4.6 Max number of contacts: 147 HH – 8 visits 172 HH – 7 visits 345 HH – 6 visits 734 HH – 5 visits 2173 HH – 4 visits

  5. Noteworthy characteristics of the data collection situation: Relatively high non-response was observed amongst young men in urban areas. This is a commonly observed problem in fieldwork, especially in post-soviet countries in Eastern Europe. To mitigate this, extensive efforts were made including more intensive and varied contact attempts and additional incentives.

  6. Context Data collection was interupted on 16th March due to the COVID-19 Pandemic and reconvened on 4th July. A small number of `COVID related questions were subsequently added to the end of the interview regarding the impact of COVID. The responses to these questions are included in the data release. When fieldwork recommenced, interviews were conducted under social distancing restrictions. This increased the number of interviews conducted with others present. Additionally 24 interviews were conducted in web mode.



Time Method


Sampling Procedure
  1. Sampling frame
  • Type of Frame: Area frame – list of geographical statistical units
  • Frame Coverage: Total population of the Republic of Moldova living in residential buildings. The people living in institutional buildings were excluded from the sample frame.
  • Frame Size: 5405 Primary Sampling Units (PSU), from which 2320 are in rural and 3085 in urban areas. The average size of a rural area PSU ranges from 200 to 400 households and for an urban area PSU - 100 to 200 households.
  • Level of units available: information not provided
  1. Sampling Method
  • Sampling Method Type: Multistage. The sample was drawn using a three-stage sample design.
  • Sampling Stage Definitions At the first stage, the primary sampling units (PSUs) were stratified according to geographical criteria (Nord, Center, South and the Municipality of Chisinau) combined with the residence area (rural/urban). The PSUs were obtained through the aggregation of the Census Enumeration Areas (EAs). The Probability Proportional to Size (PPS) sampling method was used to draw the sample, using the number of population as measure of size (MOS). The second stage units (SSUs) are the dwellings. In order to prepare the list of dwellings (sample frame for the second stage) in selected PSUs, a listing procedure were conducted. The dwellings were drawn using Simple Random Sampling (SRS) method. At the third stage, the tertiary sampling units (TSUs) were chosen from each dwelling using the next birthday method. The TSUs are persons.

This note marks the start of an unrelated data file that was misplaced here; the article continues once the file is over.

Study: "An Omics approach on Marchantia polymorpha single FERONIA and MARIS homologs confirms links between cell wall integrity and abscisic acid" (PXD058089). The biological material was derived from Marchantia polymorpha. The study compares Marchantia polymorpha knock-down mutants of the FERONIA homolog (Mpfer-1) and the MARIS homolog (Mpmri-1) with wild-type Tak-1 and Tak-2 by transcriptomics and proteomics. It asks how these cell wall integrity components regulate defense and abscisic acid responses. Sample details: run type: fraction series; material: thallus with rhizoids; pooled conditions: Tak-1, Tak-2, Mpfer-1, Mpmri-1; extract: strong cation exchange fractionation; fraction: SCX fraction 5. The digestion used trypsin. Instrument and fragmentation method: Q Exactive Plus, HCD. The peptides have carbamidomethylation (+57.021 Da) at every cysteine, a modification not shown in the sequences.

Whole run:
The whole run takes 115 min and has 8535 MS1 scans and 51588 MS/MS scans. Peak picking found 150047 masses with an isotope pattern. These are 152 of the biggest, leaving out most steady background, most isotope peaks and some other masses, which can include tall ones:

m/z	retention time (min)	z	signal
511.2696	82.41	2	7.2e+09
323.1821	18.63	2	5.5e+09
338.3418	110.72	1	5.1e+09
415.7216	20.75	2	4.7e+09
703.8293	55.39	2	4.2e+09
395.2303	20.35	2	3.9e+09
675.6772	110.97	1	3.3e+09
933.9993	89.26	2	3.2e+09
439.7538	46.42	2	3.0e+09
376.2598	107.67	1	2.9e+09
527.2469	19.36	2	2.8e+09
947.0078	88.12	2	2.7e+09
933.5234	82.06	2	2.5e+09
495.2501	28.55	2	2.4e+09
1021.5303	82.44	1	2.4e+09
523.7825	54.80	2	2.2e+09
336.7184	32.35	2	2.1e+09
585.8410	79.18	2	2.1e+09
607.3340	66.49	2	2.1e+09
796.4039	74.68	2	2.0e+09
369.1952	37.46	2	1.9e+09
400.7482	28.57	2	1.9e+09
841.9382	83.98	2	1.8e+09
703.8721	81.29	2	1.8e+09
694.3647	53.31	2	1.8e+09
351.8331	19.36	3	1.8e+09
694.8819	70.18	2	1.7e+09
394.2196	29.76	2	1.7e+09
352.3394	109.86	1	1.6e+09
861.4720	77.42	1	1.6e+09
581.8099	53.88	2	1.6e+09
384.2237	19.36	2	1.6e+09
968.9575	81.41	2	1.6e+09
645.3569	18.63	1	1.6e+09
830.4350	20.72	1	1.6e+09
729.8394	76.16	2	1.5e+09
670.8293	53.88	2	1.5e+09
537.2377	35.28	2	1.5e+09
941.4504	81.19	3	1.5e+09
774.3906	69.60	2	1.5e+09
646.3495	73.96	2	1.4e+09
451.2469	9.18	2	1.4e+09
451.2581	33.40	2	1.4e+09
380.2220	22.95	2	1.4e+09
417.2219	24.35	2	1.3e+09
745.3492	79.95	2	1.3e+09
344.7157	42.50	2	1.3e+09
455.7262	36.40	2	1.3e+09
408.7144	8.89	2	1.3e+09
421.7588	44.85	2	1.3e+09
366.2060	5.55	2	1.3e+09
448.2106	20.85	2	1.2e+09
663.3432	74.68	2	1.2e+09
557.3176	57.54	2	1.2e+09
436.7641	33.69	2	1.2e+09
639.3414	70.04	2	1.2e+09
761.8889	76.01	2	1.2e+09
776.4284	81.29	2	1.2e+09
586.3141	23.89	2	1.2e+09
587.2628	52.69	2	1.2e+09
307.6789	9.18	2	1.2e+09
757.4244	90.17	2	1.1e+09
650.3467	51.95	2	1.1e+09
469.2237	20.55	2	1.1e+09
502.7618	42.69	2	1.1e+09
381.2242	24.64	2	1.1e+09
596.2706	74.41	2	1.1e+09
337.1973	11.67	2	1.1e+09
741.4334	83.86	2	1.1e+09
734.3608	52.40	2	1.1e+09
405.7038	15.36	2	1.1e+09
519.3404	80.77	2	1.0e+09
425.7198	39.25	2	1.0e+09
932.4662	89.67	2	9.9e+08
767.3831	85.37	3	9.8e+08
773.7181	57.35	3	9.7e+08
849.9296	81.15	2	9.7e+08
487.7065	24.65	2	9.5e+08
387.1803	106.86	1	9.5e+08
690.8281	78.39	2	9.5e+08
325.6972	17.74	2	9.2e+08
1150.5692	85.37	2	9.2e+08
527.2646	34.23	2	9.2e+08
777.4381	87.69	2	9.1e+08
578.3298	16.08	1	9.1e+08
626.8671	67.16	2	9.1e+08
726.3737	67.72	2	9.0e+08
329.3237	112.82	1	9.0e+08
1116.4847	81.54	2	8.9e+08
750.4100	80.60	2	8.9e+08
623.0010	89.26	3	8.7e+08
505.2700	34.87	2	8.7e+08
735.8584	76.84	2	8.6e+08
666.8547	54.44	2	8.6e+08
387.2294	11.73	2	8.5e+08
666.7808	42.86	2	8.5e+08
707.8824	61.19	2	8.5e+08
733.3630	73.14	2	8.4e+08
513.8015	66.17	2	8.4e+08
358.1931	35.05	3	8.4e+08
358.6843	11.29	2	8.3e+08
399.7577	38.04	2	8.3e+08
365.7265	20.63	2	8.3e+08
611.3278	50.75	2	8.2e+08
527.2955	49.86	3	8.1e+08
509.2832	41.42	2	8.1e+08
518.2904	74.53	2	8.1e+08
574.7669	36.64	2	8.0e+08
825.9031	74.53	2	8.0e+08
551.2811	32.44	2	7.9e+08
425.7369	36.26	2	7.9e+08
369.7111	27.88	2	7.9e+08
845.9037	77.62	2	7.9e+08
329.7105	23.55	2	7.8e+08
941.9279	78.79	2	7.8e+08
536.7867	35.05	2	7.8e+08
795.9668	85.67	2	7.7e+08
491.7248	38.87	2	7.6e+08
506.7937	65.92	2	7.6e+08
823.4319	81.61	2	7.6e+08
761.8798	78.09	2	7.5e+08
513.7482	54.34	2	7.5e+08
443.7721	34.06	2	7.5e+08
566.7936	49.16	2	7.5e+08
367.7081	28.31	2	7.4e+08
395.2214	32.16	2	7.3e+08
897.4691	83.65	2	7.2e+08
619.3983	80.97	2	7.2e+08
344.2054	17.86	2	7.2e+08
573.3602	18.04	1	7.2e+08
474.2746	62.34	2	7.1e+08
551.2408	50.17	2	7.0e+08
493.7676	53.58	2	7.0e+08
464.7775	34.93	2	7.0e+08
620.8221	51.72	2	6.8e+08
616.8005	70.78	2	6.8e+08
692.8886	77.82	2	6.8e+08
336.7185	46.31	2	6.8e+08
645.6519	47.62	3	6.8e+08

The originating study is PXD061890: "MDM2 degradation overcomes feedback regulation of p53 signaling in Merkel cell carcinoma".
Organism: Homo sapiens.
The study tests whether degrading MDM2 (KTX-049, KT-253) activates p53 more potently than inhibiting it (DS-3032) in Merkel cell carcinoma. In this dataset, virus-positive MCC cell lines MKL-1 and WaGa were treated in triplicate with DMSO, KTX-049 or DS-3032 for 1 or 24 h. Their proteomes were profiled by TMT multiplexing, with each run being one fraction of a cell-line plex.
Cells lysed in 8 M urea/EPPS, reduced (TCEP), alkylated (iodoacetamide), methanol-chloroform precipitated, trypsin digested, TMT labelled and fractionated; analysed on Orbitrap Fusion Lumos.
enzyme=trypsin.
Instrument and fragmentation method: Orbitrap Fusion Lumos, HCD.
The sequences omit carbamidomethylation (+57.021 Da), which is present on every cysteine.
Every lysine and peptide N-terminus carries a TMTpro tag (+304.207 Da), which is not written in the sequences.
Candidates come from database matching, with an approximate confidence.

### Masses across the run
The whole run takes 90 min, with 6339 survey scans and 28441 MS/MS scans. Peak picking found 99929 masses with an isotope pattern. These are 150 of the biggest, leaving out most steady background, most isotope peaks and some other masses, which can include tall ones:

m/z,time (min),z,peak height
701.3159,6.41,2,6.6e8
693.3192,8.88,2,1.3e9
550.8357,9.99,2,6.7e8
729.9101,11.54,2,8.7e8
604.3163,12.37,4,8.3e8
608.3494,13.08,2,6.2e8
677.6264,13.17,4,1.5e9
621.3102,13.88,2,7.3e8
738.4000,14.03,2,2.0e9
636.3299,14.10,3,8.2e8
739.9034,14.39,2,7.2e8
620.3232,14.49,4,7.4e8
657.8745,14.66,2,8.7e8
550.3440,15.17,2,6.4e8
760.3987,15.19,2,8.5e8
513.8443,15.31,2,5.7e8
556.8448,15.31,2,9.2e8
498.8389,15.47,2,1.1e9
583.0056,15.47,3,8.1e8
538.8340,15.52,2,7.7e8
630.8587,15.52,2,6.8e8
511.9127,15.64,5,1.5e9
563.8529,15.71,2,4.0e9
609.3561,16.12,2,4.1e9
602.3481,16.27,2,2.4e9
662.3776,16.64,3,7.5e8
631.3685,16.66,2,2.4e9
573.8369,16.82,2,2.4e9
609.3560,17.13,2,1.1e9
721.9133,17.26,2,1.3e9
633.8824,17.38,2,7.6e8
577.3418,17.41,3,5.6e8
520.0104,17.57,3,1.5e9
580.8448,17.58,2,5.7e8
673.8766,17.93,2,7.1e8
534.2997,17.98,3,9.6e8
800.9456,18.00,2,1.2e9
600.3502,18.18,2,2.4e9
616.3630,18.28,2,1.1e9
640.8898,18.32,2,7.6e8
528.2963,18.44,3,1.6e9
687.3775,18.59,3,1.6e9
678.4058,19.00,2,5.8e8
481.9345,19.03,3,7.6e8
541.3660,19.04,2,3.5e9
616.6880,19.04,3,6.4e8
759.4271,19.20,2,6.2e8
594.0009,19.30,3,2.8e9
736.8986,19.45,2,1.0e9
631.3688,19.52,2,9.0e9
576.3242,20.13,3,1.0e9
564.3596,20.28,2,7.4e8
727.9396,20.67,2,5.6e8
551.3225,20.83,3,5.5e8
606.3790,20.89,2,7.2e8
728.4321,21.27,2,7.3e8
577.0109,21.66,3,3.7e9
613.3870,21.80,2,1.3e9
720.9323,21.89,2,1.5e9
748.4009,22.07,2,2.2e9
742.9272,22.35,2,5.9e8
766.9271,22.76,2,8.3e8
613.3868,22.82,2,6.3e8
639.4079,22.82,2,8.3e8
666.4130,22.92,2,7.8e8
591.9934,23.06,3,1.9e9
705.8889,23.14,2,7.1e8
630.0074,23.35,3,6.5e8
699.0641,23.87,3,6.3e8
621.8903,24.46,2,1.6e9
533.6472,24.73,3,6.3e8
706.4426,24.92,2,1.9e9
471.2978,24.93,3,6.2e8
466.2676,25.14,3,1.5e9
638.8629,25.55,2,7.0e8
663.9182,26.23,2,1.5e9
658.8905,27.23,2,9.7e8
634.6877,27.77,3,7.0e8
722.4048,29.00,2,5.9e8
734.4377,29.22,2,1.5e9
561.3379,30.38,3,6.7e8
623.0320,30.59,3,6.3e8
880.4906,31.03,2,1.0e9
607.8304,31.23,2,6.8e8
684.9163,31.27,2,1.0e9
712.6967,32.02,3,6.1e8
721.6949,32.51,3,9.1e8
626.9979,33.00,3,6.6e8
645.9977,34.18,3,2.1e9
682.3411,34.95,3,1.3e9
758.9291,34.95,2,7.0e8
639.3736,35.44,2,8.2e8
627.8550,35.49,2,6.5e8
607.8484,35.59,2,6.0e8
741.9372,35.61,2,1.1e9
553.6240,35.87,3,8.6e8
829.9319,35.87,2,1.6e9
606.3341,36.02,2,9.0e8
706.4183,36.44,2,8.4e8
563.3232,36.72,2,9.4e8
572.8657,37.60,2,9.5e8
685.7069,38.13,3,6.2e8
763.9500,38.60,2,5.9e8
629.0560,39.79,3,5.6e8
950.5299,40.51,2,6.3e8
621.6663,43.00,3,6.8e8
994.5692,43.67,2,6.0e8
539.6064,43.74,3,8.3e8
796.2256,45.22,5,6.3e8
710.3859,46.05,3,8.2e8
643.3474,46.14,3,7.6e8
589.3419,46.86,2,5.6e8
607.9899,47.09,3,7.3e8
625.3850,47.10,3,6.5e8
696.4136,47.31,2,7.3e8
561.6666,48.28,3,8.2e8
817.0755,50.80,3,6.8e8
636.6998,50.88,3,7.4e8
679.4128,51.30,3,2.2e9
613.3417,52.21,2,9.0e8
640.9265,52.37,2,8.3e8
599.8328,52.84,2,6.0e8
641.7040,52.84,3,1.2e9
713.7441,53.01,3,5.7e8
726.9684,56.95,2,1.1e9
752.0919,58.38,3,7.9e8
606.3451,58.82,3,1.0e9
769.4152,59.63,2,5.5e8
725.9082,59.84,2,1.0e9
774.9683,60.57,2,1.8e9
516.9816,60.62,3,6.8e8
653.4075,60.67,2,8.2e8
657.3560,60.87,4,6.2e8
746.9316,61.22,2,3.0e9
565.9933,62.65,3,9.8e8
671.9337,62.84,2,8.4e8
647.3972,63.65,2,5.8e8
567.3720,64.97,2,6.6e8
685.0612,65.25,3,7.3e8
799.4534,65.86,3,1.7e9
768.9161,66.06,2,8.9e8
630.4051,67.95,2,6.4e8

• Sampling Stage Sizes PSUs: 202 statistical units (aggregation of EAs). SSUs: 19948 dwellings. TSUs: 19948 persons (theoretical size).
  • Unit Selection: the Method used was Probability Proportional to Size.
  • Final Stage Unit Selection: Simple Random Sampling.
  • Within Household Unit Selection: Next Birthday Method.
  • Stratification: Geographical regions intersected with residence area. 8 strata resulted : North rural, North urban, Center rural, Center urban, South rural, South urban, mun. Chisinau rural and mun. Chisinau urban.
  • Sample Size: 19948 dwellings, from which 11438 in rural area and 8510 in urban area.
  • Estimated Non-Response: 55%.

Data Processing


Appears Within


GGP ID Number


View Full History
Revision Date Responsibility Rationale
48 3/20/2023 2:46:32 PM
47 3/20/2023 2:26:01 PM
46 2/8/2023 2:31:43 PM
45 2/8/2023 2:23:53 PM
44 2/8/2023 2:17:15 PM
43 2/8/2023 2:01:04 PM
42 2/2/2023 4:02:57 PM
41 2/1/2023 3:23:17 PM
40 10/27/2022 2:21:30 AM

© Generations and Gender Programme - 2023
Powered by Colectica.